The evidentiary submissions by the parties were not “by the book,” but neither party objected to the other’s attachment of evidence to his brief, and each considered it of record. The Board treated this as a stipulation to the admission of the evidence.
Petitioner Silvera’s allegations of nonuse were set out as part of a fraud claim, but he did identify nonuse as a separate claim on the ESTTA cover sheet, and thus Effs had adequate notice that Silvera was pleading nonuse as well as fraud. [The Board declined to reach the fraud issue].
In order to succeed on the claim of nonuse, Silvera had to prove that Effs was not using the SHOTTAS mark in commerce as of August 19, 2013, i.e., as of Effs’ deadline to file a statement of use. Embarcadero Techs., Inc. v. Delphix Corp., 117 USPQ2d 1518, 1524 (TTAB 2016) (“[T]he actual filing of a statement of use does not cut off the deadline for meeting the requirements for a statement of use” so the focus in a nonuse claim is whether the mark was in use as of the deadline to file a statement of use).
To qualify as use in commerce under Section 45 of the Lanham Act, the use must be an “open, public and notorious use such that the purchasing public is made aware of the availability of the goods [and services] under said mark and of the use of the mark as an indication of the origin of those goods [or services].” See, e.g., Mastic Inc. v. Mastic Corp., 230 USPQ 699, 701 (TTAB 1986).
As to video games, Effs admitted that he made no sales, and there was no evidence that he transported video games in commerce under the mark. [Actual sales aren’t required for trademark use – ed.]. In fact, Effs testified that “we were working towards it.”
As to clothing, Effs again stated that he had made no sales, but he had “50 to 60” t-shirts, “if not more,” printed with the SHOTTAS mark and the t-shirts, as well as hats and shorts, “were given away for promotion” in Miami, Florida to “friends, anybody that knew the [SHOTTAS] movie,” to “wear it, see what’s the response.”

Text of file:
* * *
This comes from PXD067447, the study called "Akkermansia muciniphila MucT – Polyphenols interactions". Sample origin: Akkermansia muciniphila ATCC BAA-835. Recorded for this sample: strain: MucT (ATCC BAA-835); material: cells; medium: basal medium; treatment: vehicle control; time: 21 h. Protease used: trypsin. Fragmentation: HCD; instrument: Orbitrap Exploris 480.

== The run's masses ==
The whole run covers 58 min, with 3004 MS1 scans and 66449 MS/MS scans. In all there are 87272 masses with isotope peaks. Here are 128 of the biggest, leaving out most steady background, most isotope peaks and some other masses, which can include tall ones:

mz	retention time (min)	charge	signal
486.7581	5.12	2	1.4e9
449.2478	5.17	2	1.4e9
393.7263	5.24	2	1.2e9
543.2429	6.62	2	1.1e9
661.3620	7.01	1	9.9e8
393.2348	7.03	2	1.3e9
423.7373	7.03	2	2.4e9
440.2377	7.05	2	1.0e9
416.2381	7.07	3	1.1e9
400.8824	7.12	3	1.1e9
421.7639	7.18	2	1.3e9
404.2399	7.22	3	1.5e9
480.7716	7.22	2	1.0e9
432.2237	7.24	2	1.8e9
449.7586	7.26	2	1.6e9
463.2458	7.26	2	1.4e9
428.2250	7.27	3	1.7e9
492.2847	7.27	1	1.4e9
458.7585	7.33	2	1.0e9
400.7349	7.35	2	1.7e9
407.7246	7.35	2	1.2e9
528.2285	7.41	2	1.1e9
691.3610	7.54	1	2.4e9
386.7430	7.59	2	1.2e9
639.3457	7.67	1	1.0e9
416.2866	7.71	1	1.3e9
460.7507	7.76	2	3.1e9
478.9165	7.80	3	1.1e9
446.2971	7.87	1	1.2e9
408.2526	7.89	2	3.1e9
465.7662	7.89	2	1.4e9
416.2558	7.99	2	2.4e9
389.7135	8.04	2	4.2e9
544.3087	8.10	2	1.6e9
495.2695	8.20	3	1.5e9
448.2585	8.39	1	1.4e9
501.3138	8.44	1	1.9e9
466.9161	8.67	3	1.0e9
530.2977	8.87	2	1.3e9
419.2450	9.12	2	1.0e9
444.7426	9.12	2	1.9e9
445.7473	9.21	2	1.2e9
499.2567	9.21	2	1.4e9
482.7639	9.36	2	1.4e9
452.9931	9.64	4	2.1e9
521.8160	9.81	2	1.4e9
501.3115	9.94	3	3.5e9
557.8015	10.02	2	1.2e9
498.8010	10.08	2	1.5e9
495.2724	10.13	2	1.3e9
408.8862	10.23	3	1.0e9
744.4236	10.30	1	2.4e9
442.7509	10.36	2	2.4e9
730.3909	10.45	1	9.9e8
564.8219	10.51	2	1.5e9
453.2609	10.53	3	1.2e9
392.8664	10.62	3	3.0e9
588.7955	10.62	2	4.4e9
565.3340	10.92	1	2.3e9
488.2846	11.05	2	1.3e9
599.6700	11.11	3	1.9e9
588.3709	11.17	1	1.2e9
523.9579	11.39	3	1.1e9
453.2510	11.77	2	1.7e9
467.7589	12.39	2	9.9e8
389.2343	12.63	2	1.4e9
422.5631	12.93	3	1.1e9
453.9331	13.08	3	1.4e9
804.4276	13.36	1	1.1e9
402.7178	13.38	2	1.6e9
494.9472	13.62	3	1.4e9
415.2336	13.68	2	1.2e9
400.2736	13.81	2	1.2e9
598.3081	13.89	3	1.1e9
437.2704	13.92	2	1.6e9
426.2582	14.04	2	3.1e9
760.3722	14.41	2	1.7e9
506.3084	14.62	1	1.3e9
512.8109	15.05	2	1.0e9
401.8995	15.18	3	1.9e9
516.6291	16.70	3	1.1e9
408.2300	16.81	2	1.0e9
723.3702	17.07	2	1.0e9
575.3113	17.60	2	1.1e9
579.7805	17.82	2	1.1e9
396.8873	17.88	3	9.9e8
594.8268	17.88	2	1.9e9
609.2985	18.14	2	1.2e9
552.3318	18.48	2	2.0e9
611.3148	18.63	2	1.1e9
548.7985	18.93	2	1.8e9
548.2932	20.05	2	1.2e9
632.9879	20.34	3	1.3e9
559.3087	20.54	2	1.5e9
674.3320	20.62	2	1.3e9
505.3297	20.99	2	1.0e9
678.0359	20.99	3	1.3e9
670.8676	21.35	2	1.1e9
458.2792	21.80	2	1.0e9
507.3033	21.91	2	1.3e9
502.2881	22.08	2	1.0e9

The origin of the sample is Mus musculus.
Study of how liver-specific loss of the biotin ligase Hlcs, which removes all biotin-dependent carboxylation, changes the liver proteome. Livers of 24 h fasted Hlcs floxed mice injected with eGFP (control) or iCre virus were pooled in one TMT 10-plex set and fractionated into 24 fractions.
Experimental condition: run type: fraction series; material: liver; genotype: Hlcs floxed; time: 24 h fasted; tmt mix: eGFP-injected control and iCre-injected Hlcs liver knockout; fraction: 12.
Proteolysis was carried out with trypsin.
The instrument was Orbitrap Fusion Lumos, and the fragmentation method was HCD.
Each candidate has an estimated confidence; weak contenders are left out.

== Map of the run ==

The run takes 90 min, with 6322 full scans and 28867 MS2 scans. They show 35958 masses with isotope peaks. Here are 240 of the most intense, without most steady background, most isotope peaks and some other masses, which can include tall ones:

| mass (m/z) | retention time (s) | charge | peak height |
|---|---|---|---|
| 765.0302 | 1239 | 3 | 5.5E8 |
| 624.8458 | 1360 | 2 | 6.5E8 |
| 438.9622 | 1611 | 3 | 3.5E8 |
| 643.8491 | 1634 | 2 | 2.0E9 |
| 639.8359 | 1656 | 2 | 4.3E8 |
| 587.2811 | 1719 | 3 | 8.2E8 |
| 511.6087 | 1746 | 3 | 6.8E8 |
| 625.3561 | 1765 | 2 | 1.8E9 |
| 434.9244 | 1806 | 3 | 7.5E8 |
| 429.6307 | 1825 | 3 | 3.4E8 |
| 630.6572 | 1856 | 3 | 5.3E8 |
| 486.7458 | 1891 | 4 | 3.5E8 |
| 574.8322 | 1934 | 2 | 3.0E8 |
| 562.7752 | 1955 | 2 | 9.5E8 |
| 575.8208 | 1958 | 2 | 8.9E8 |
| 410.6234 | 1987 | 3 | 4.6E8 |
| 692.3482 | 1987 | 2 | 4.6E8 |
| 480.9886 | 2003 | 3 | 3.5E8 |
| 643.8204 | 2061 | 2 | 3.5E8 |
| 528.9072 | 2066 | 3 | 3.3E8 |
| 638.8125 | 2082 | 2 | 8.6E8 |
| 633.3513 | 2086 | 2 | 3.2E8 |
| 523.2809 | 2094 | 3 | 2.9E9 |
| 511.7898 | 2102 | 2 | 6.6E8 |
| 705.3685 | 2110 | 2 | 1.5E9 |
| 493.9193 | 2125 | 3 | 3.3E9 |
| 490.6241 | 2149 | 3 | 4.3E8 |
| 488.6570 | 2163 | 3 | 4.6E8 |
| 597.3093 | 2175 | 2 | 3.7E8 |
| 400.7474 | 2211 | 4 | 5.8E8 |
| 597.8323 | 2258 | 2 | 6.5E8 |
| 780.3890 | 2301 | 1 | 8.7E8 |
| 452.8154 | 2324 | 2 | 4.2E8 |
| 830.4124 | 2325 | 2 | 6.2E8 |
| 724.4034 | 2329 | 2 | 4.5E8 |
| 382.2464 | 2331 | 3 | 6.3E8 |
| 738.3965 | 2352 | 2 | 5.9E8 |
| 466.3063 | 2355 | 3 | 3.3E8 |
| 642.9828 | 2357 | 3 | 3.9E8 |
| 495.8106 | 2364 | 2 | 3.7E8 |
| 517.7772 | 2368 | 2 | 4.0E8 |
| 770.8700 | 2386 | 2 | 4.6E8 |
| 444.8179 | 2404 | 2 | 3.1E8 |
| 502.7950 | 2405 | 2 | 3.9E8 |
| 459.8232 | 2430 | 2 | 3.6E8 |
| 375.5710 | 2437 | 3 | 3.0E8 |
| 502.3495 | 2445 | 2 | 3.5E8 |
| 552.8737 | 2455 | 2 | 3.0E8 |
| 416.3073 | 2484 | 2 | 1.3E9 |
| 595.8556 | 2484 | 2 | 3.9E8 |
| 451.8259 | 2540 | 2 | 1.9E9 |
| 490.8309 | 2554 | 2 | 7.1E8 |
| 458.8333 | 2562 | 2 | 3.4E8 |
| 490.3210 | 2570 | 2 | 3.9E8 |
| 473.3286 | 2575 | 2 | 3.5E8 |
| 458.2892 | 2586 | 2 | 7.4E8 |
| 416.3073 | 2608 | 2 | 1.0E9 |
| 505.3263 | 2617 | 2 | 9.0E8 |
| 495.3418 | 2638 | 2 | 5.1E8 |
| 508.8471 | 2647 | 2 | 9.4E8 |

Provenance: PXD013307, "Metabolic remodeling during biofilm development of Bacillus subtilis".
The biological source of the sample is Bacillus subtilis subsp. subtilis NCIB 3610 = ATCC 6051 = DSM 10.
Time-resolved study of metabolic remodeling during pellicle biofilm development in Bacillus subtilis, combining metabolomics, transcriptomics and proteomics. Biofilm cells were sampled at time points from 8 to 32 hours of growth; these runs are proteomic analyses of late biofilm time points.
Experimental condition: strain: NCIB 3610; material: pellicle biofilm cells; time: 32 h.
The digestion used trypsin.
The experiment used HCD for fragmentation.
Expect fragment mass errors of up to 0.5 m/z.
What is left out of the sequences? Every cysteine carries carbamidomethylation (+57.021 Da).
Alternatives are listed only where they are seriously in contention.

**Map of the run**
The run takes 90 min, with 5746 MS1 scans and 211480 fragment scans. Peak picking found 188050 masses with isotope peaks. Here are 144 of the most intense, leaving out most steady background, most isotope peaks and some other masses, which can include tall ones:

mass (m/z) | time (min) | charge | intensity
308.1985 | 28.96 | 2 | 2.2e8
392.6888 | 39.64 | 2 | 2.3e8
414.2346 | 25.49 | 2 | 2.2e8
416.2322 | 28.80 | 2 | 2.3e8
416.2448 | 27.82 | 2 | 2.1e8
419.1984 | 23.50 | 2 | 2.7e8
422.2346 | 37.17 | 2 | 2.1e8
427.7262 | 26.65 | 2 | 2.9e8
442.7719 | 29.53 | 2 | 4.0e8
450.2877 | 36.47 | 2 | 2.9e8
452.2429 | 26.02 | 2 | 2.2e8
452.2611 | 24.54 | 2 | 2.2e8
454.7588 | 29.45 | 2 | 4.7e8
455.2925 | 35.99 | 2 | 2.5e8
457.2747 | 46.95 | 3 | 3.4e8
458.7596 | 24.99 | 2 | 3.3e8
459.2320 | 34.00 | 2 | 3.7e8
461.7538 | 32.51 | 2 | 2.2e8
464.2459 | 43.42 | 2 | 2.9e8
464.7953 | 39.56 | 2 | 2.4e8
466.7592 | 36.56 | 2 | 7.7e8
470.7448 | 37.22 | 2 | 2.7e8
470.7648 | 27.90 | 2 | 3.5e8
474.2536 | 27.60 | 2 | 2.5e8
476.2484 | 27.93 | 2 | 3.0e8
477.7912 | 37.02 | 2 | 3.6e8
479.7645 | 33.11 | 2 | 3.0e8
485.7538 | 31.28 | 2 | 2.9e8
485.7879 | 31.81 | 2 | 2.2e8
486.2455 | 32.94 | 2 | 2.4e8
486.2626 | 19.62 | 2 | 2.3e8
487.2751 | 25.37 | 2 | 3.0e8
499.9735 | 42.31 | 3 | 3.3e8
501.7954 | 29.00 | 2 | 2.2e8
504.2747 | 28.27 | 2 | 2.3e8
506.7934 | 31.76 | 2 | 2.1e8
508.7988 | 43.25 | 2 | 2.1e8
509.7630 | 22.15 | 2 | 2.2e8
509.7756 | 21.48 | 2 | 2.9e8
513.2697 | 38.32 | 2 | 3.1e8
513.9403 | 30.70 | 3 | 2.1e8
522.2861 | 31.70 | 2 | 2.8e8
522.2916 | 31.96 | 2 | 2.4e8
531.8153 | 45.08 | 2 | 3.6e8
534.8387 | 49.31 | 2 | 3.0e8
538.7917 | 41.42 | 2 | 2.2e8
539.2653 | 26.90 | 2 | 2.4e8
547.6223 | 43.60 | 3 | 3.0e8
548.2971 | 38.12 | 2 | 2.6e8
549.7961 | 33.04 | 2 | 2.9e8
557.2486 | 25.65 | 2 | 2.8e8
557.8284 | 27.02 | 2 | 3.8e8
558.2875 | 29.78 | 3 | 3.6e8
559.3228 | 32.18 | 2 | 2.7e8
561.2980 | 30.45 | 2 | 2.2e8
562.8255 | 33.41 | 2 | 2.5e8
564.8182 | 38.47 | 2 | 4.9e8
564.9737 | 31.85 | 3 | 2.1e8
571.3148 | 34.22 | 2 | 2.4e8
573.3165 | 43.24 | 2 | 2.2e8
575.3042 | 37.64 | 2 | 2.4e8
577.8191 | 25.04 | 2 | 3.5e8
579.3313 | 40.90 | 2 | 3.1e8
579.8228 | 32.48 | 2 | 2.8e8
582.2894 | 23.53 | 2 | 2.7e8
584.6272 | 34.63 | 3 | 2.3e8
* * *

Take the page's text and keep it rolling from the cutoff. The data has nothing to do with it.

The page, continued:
The Board was unable to find that “Respondent’s distribution of a limited number of SHOTTAS t-shirts, hats and shorts in Miami, Florida had a substantial effect on interstate commerce, or was sufficiently open, public and notorious, as necessary to constitute ‘use in commerce.'” There also was no evidence that distributing product samples is typical in the clothing industry. See, e.g., Tao Licensing LLC v. Bender Consulting Ltd., 125 USPQ2d 1043, 1053 (TTAB 2017). [What about the two hats sold at a church bookstore in Christian Faith Fellowship Church v. Adidas AG, 841 F.3d 986, 120 USPQ2d 1640, 1643 (Fed. Cir. 2016)? – ed.].
As to entertainment services, Effs claimed that he was involved in three film projects since January 2009, but there was no evidence that he used the mark SHOTTAS in connection with any of those projects. Purported use of the mark on a move released in 2005 was not use by Effs alone but was a collaborative effort, and in any case was too far removed from the 2013 deadline to support Effs’ statement of use. See Barbara’s Bakery, 82 USPQ2d at 1289 (finding no use in commerce where claimed use occurred “more than six years prior to the filing date of applicant’s use-based application”).
The Board therefore concluded that Effs had failed to overcome Silvera’s prima facie case of nonuse, and it granted the petition for cancellation.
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TTABlogger comment: The church’s sale of hats was at least “open an notorious,” unlike Effs’ giving out t-shirts to friends.
Text Copyright John L. Welch 2020.